What I do know is that Bradley Cooper is mint at playing completely unlikable characters that somehow gain even the most minute amount of likability from those around him. Abbie Cornish could definitely win a Nicole Kidman look alike contest. Anna Friel should be used more often in movies. And Eastern Europeans still remain reliable bad guys for writers running up against a deadline. Especially if you make them give an monologue about how good Google is just before they torture someone. I'm willing to bet that high quality an endorsement didn't come cheap.

I do not deny that Limitless is an entertaining piece of film, and there in lies my own personal turmoil. Do I begrudge and belittle the film for basically trying to make the audience sympathize with someone this beyond the edge of moral fortitude? I haven't in the past and generally assume a level of 'buyer beware' mentality towards such dark endeavors. However, unlike other films of this nature I feel Limitless struggles in a far worse area. Simply put - it's structure. The whole narrative of the film feels off. It plays its sympathy card too soon, and the latter half just feels like an elongated monologue on why you should never bother to learn lessons in life.

This bothers me, and while watching the film left me going "wait, what about all the stuff you just spent 45 minutes building up to!?" Eh, they tossed it out in a throw away line and are now working on another plot entirely and building up to entirely different ending. This is a jump the film reiterates near the final dozen or so minutes, though it makes the transition with more gumption. Then again, if I were to say this film was married to the moral ambiguity of its lead, its mistress waiting in the wings would most undoubtedly be unexplained plot jumps.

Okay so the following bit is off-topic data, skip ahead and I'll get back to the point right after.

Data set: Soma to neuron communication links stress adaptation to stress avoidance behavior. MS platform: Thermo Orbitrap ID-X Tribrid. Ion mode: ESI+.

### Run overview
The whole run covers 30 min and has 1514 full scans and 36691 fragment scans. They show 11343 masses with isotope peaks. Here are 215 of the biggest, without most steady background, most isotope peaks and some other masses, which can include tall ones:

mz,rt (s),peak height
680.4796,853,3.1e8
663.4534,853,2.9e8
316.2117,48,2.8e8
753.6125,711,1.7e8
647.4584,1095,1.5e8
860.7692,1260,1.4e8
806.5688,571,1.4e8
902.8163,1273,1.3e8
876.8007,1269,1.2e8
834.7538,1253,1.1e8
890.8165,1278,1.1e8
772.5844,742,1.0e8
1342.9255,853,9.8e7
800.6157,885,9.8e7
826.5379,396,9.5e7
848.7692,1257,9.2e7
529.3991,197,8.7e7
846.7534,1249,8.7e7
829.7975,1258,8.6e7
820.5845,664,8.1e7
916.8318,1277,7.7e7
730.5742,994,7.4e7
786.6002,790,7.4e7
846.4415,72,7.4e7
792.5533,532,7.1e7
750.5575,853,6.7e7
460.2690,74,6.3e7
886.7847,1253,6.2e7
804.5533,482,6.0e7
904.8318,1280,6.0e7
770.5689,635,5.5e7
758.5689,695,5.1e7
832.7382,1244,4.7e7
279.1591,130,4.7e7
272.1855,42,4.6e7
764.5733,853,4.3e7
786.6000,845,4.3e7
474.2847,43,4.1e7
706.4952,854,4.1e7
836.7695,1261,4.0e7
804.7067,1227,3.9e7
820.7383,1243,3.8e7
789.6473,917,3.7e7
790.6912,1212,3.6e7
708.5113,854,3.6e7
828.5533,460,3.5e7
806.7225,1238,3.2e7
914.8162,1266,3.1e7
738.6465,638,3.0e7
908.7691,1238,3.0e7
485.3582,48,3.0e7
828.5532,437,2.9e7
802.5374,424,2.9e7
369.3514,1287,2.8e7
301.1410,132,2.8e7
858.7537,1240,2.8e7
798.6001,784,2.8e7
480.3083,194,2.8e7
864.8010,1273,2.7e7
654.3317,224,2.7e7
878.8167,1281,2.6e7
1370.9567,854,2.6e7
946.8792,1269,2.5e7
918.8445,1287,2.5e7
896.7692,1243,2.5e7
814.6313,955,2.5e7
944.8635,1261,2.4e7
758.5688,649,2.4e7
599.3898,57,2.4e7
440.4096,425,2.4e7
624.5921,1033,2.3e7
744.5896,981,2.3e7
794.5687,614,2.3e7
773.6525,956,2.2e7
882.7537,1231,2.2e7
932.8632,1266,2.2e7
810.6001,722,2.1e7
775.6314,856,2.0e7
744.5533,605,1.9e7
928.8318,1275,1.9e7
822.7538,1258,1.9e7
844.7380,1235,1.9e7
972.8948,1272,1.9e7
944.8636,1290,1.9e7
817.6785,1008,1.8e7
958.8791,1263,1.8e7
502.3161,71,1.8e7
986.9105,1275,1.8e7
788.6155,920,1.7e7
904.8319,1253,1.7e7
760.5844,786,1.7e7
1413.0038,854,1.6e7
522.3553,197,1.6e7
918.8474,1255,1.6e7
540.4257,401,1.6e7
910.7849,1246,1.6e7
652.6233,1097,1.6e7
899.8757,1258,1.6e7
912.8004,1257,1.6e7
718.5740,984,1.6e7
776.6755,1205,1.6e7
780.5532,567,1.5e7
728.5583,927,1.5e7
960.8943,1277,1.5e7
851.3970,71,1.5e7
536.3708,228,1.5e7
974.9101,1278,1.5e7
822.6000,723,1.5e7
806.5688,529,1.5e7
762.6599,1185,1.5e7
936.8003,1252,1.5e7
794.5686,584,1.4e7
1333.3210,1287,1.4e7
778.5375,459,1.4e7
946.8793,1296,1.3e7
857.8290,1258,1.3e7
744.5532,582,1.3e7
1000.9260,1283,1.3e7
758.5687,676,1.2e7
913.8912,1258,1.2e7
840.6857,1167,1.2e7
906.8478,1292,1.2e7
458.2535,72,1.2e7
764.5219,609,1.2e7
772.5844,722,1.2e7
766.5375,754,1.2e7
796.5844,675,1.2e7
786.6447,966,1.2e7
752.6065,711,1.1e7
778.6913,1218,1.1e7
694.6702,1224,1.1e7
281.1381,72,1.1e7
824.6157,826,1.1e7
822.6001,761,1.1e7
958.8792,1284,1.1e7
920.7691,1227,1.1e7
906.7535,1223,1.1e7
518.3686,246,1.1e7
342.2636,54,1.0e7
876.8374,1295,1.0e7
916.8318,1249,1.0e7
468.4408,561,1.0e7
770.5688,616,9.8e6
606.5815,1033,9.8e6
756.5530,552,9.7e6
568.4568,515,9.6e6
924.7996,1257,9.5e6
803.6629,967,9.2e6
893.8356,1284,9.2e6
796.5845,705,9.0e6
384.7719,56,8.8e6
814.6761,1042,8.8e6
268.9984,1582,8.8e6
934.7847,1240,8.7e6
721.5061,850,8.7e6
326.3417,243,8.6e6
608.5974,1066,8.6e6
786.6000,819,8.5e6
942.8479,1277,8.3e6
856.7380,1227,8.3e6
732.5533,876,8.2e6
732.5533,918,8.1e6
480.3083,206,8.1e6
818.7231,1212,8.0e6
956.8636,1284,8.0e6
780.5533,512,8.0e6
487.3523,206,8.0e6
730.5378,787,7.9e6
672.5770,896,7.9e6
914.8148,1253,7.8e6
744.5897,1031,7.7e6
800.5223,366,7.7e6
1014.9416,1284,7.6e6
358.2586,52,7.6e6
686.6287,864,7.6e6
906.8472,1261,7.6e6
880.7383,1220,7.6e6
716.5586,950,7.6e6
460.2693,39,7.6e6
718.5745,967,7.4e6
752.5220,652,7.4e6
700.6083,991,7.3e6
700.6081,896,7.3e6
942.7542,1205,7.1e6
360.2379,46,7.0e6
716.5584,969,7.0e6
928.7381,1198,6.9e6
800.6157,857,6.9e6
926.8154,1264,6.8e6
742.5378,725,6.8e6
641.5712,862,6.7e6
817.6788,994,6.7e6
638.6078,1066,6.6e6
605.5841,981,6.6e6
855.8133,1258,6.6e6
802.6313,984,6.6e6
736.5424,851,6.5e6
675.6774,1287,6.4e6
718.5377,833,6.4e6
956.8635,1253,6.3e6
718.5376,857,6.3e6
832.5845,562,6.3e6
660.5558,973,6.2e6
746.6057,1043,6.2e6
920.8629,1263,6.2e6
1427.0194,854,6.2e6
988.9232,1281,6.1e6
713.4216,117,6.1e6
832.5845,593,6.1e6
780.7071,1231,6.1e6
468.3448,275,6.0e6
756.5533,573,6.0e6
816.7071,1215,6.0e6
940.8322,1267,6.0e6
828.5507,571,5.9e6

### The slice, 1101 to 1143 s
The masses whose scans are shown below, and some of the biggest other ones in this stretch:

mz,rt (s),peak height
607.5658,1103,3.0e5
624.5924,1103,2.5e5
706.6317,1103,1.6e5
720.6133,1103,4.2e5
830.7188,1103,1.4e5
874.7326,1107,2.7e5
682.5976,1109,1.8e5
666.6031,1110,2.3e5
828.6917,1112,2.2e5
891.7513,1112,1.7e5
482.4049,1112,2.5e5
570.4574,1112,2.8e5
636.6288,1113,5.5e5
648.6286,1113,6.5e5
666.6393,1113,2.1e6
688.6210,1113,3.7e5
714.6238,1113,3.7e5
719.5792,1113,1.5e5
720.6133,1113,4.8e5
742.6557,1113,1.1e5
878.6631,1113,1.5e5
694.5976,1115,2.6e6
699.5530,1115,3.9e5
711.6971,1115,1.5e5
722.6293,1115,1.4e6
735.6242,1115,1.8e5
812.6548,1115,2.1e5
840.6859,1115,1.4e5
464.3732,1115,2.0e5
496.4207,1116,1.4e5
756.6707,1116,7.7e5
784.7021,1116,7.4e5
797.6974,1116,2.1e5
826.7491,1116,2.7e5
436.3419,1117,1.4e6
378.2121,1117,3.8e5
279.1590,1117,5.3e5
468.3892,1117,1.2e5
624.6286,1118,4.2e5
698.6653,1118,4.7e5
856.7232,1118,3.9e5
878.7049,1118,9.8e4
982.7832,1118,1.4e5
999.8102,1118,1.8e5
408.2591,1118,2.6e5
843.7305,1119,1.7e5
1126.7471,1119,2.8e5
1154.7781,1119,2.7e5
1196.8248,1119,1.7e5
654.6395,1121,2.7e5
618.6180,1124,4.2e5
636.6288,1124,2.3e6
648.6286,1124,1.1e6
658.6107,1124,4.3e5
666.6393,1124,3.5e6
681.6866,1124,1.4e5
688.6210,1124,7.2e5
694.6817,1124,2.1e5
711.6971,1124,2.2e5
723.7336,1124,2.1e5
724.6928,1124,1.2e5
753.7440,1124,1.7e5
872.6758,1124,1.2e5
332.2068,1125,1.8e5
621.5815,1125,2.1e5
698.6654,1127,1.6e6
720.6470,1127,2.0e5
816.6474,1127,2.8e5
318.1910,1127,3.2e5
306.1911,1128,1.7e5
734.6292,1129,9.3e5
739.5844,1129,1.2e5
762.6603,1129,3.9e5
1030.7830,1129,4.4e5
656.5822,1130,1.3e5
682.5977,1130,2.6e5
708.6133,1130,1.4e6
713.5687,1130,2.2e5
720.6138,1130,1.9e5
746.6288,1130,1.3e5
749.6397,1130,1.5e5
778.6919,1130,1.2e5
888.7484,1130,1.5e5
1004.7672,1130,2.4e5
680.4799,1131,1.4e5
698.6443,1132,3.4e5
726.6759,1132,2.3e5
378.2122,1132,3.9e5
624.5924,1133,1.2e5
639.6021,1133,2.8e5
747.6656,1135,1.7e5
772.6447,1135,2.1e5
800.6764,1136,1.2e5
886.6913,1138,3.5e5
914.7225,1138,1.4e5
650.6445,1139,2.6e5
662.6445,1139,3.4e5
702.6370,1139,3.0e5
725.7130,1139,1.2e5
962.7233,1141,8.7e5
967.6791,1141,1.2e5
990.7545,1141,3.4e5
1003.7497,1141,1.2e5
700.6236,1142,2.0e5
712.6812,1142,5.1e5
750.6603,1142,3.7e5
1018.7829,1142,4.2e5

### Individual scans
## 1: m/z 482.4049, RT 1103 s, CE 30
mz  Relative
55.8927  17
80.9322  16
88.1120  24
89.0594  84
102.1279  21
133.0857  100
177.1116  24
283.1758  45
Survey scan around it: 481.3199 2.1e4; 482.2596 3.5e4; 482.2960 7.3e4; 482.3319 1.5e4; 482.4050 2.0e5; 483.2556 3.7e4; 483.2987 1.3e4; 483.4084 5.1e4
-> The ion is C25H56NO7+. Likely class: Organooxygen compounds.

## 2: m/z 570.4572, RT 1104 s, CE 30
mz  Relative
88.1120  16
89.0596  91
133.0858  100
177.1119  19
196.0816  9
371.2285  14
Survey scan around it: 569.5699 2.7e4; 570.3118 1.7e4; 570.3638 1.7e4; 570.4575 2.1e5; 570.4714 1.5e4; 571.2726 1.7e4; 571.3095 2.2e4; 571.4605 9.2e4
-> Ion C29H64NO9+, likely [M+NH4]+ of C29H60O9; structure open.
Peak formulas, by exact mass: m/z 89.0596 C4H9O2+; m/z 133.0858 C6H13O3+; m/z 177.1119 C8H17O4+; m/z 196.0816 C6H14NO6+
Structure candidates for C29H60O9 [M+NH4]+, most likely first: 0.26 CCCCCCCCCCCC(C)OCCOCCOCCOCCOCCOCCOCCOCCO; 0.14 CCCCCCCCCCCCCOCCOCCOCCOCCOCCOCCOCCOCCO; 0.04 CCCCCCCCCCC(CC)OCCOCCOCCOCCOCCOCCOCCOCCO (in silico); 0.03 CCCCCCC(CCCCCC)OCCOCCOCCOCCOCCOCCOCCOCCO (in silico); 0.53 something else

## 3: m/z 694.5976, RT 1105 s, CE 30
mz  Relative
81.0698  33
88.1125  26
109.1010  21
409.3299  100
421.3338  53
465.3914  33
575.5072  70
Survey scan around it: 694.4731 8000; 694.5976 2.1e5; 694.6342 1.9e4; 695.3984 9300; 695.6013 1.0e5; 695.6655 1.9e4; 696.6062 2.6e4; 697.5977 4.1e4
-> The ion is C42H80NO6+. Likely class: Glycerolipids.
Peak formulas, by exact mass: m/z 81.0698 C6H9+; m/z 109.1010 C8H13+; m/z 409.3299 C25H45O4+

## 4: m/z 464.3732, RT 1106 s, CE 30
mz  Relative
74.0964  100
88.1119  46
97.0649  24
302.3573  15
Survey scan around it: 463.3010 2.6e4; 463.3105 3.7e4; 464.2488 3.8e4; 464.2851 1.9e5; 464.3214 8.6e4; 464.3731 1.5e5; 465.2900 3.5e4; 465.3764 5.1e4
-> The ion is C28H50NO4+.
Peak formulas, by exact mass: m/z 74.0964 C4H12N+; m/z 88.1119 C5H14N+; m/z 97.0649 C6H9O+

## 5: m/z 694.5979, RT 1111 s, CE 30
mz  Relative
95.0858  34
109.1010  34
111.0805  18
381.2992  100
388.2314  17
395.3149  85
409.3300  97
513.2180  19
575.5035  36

4 better thoughts:

Film Intel said...

Yes, good argument. The ethics are certainly questionable and thinking back now I can't actually remember how the whole 'what happened in that hotel room' situation was resolved, if it even was (which is, in itself, rather a negative point, since it can only be a small number of weeks since I watched it).

I think I probably managed to see past the ambiguities (did I see past them... or did the film-maker make me see past them?) more than you did. I liked the middle segment which channelled the paranoia-thriller genre to good effect and I thought the payoff at the end was decent, although I'm not really sure you hate De Niro's character enough to justify it.

My main problems were more technical than moral in nature; the voiceover is over-used and considering the go-anywhere, do-anything nature of the drug he doesn't really go anywhere or do anything. Also: the scene where Kidman/Cornish escapes her pursuer by using the drug to figure out an escape - there should have been more instantaneous stuff like that. It's possibly the single best scene.

Dan O. said...

You could pick the script apart for impossibilities. But why bother? It’s much more enjoyable to shut your brain off and have a good time. Cooper is also amazing as a leading man, and can really pull it off. Good Review!

Candice Frederick said...

i couldn't even get through this.

Brian said...

I hate, hate, hate this movie. I like Cooper, like the concept, wanted to like the film but the issues you mentioned plus a disgustingly bad script...slow death.